We know that another school shooting is going to happen and another one after that. As long as we and our lawmakers can stop ourselves from imagining what it would feel like to lose our own child or spouse in this manner, we can believe it is permissible to do nothing. Denial stems from our unwillingness to really feel the fear of the worst thing we could ever imagine happening. Denial while children and their teachers are dying all around us is unacceptable.

The fact is, we are putting our children’s lives on the line by sending them to school. Do we really have to wait until a shooting takes place in our own backyard, as police say almost happened in Fair Haven, Vt., before we demand that our lawmakers act?

Just as in Madeleine L’Engle’s Wrinkle in Time trilogy, our children may have the best chance at fighting the darkness in our world. They need our support and our faith in them.

Our nation is in crisis, and we need to not fall apart; we need to act. To all the students who decide to join a school strike until gun laws are changed, I support you 100 percent. Our youth understand that this issue of life and death cannot be stalled any longer, and they have the leverage to do something about it. Teens nationwide right now are deciding to be the change they want to see in this world. God bless you and keep you.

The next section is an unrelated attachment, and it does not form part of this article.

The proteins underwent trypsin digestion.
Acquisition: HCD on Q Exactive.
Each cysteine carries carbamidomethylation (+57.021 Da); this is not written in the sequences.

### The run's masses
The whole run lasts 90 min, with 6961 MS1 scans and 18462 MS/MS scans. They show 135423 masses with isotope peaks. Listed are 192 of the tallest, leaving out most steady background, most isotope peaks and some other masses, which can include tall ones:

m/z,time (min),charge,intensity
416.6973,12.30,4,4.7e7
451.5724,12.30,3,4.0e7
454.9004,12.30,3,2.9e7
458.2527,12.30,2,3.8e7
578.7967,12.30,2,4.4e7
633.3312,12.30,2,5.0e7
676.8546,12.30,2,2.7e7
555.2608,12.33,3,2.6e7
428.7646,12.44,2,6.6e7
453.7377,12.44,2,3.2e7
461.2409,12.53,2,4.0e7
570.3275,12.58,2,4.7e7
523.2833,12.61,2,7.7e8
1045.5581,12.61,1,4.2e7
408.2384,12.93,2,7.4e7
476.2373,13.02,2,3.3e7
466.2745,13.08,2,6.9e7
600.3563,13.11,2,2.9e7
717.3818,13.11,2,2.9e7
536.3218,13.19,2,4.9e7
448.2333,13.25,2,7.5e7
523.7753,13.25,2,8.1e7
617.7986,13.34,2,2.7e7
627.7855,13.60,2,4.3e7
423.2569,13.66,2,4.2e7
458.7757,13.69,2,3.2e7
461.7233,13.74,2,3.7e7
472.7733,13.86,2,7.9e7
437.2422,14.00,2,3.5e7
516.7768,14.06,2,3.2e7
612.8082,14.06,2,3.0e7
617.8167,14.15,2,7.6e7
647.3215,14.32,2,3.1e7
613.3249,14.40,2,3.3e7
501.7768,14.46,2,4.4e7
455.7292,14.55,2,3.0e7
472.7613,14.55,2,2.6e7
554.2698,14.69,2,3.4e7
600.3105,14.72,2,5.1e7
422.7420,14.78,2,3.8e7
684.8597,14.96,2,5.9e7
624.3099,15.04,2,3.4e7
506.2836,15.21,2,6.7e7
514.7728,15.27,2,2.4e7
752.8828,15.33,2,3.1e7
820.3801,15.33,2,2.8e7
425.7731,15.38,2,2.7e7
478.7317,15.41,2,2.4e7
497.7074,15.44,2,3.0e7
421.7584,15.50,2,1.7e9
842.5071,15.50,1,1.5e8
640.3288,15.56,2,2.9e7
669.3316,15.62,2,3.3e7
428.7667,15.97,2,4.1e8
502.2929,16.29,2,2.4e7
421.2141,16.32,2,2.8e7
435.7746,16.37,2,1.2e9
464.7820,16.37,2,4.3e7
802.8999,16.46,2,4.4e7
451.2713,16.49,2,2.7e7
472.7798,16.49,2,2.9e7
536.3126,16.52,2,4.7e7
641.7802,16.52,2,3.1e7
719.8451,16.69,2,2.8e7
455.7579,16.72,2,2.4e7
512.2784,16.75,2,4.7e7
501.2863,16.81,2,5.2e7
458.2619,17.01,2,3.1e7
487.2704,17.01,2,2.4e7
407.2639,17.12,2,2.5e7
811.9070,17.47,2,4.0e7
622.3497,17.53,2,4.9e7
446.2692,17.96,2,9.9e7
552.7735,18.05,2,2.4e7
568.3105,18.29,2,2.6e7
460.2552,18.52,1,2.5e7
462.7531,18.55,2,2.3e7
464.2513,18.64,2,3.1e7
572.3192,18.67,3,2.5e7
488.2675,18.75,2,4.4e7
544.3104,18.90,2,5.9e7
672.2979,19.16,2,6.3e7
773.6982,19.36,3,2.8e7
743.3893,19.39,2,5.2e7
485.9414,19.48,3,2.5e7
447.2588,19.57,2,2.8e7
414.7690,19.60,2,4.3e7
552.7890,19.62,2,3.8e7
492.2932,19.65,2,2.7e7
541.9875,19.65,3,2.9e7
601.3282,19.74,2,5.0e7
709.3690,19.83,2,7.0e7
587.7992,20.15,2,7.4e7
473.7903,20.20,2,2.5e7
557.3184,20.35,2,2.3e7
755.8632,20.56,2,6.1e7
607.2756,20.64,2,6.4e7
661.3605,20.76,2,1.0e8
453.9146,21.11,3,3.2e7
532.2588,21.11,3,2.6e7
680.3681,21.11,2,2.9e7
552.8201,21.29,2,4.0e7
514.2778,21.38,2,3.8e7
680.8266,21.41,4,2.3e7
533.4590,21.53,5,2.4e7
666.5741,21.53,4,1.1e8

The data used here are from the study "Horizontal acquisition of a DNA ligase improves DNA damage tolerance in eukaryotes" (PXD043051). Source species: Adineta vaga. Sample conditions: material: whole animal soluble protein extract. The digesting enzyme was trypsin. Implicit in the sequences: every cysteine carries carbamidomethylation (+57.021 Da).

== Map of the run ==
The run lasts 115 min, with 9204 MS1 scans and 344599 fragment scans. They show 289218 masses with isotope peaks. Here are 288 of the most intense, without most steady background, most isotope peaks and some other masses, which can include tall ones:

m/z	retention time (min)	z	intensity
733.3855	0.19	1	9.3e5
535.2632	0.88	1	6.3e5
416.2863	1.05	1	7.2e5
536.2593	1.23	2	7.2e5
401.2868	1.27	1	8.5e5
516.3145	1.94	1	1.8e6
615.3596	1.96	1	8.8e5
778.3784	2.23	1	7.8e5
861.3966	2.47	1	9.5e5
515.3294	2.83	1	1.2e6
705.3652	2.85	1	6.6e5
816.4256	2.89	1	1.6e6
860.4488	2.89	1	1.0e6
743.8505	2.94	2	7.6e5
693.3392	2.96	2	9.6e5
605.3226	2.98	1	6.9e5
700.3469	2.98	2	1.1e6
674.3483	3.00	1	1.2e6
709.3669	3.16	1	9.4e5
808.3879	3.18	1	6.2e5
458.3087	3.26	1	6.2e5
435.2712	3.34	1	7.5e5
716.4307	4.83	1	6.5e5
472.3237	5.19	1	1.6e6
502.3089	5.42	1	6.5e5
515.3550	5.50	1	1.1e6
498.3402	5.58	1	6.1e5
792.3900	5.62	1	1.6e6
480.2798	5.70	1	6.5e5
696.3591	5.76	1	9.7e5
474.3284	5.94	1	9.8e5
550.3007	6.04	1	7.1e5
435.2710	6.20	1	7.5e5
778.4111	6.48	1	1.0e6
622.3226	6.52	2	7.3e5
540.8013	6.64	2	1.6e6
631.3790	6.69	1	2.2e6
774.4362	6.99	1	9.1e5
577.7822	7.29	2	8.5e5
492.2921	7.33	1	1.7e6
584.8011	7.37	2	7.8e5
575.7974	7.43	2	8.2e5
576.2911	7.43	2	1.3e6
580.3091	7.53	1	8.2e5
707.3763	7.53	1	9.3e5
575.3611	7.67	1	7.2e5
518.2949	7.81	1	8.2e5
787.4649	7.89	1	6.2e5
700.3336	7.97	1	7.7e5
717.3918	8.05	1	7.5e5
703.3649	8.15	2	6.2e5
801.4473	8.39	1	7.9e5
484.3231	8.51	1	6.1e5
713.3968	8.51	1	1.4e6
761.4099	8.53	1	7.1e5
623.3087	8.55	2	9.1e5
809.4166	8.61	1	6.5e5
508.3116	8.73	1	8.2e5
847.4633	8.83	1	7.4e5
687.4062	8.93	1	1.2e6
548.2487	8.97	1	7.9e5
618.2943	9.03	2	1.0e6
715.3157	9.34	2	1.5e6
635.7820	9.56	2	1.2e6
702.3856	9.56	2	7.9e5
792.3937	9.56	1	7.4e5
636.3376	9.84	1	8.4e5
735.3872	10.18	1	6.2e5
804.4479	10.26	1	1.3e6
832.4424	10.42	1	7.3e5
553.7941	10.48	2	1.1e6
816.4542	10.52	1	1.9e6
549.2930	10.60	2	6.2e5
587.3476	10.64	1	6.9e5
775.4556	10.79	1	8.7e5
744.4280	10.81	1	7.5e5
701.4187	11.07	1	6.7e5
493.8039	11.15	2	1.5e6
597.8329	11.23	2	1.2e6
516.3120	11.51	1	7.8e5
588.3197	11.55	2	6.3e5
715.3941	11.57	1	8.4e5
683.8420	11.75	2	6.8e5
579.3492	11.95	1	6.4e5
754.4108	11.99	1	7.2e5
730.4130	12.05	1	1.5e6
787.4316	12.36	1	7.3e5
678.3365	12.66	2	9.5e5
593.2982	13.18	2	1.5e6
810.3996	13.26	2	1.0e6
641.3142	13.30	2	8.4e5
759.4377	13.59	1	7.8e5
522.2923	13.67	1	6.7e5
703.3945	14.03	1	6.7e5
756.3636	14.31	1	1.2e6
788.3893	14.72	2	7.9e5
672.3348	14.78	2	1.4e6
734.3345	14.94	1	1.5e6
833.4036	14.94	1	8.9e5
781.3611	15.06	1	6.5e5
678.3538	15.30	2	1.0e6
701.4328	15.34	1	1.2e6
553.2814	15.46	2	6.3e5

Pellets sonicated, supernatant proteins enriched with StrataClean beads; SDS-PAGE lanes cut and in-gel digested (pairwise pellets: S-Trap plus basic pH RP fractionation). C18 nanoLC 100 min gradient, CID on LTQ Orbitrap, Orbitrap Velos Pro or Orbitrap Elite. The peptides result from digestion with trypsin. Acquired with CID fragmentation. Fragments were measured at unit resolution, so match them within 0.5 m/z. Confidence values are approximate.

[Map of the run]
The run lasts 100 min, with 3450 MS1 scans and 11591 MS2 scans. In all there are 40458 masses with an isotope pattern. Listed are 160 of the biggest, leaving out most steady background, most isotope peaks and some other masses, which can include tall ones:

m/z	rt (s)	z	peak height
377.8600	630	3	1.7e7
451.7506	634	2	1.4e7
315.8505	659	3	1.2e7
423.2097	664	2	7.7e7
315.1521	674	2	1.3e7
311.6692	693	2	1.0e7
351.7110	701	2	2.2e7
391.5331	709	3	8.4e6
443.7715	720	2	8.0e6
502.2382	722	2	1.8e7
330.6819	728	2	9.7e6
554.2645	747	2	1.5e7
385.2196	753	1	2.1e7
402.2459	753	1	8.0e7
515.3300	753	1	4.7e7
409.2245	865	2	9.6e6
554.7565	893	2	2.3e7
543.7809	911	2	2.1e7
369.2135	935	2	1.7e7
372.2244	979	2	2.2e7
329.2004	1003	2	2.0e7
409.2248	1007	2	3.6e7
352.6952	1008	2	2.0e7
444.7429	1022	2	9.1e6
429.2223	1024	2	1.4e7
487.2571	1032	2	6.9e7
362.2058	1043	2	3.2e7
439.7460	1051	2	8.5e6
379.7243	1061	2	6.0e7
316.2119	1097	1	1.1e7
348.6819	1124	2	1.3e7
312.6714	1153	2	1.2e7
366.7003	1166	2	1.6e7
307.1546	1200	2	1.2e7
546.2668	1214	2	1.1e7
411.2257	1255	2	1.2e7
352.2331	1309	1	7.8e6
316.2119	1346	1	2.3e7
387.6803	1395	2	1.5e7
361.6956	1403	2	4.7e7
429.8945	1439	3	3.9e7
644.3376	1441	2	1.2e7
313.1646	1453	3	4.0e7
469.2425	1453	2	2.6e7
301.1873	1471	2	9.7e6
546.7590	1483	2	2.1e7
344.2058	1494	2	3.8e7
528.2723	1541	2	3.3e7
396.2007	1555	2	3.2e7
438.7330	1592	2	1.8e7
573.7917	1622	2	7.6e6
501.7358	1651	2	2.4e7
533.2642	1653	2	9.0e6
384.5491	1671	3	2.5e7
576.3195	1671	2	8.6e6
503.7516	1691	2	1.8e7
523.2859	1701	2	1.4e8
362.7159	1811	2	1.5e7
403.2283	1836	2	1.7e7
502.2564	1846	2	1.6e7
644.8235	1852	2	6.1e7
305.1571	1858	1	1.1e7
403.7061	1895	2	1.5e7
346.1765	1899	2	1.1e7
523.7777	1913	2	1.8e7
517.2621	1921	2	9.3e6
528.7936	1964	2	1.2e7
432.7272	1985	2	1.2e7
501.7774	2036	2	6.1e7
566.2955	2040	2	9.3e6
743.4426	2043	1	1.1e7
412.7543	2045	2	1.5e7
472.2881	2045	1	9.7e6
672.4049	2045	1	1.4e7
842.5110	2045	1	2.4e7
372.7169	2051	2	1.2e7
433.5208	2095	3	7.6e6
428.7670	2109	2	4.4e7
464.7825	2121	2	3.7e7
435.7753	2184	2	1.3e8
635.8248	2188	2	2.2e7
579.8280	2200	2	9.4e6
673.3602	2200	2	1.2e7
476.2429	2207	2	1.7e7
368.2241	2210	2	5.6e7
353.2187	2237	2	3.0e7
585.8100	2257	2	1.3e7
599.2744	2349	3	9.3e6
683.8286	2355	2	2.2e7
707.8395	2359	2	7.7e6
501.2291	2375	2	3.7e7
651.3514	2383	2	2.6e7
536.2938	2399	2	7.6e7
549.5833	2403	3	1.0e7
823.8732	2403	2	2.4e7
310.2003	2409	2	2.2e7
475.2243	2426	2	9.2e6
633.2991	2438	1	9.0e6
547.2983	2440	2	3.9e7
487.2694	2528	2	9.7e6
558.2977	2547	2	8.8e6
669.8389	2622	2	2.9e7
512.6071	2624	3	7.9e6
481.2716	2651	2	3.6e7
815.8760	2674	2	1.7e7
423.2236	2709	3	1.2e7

Bess Klassen-Landis


Where Does Our Allegiance Lie?

Which pledge resonates with you?

“I pledge allegiance to the Flag of the United States of America, and to the Republic for which it stands, one Nation under God, indivisible, with liberty and justice for all.”

“I pledge allegiance to the guns of the United States of America, and to the continued, senseless killing of our children for which these guns stand; one Nation, under the watchful eyes of our legislators and their God, in the name of liberty and justice for all who value their firearms over young human life.”

“I pledge allegiance to the children of the United States of America, to their right to grow and learn in safety, for which we all stand; may they live to love liberty, to serve their country, to end the fear and hatred that grip our nation, to provide liberty, justice and equality for all.”

Adrienne and Doug Cedeno


Why Was WinCycle Deal Ended?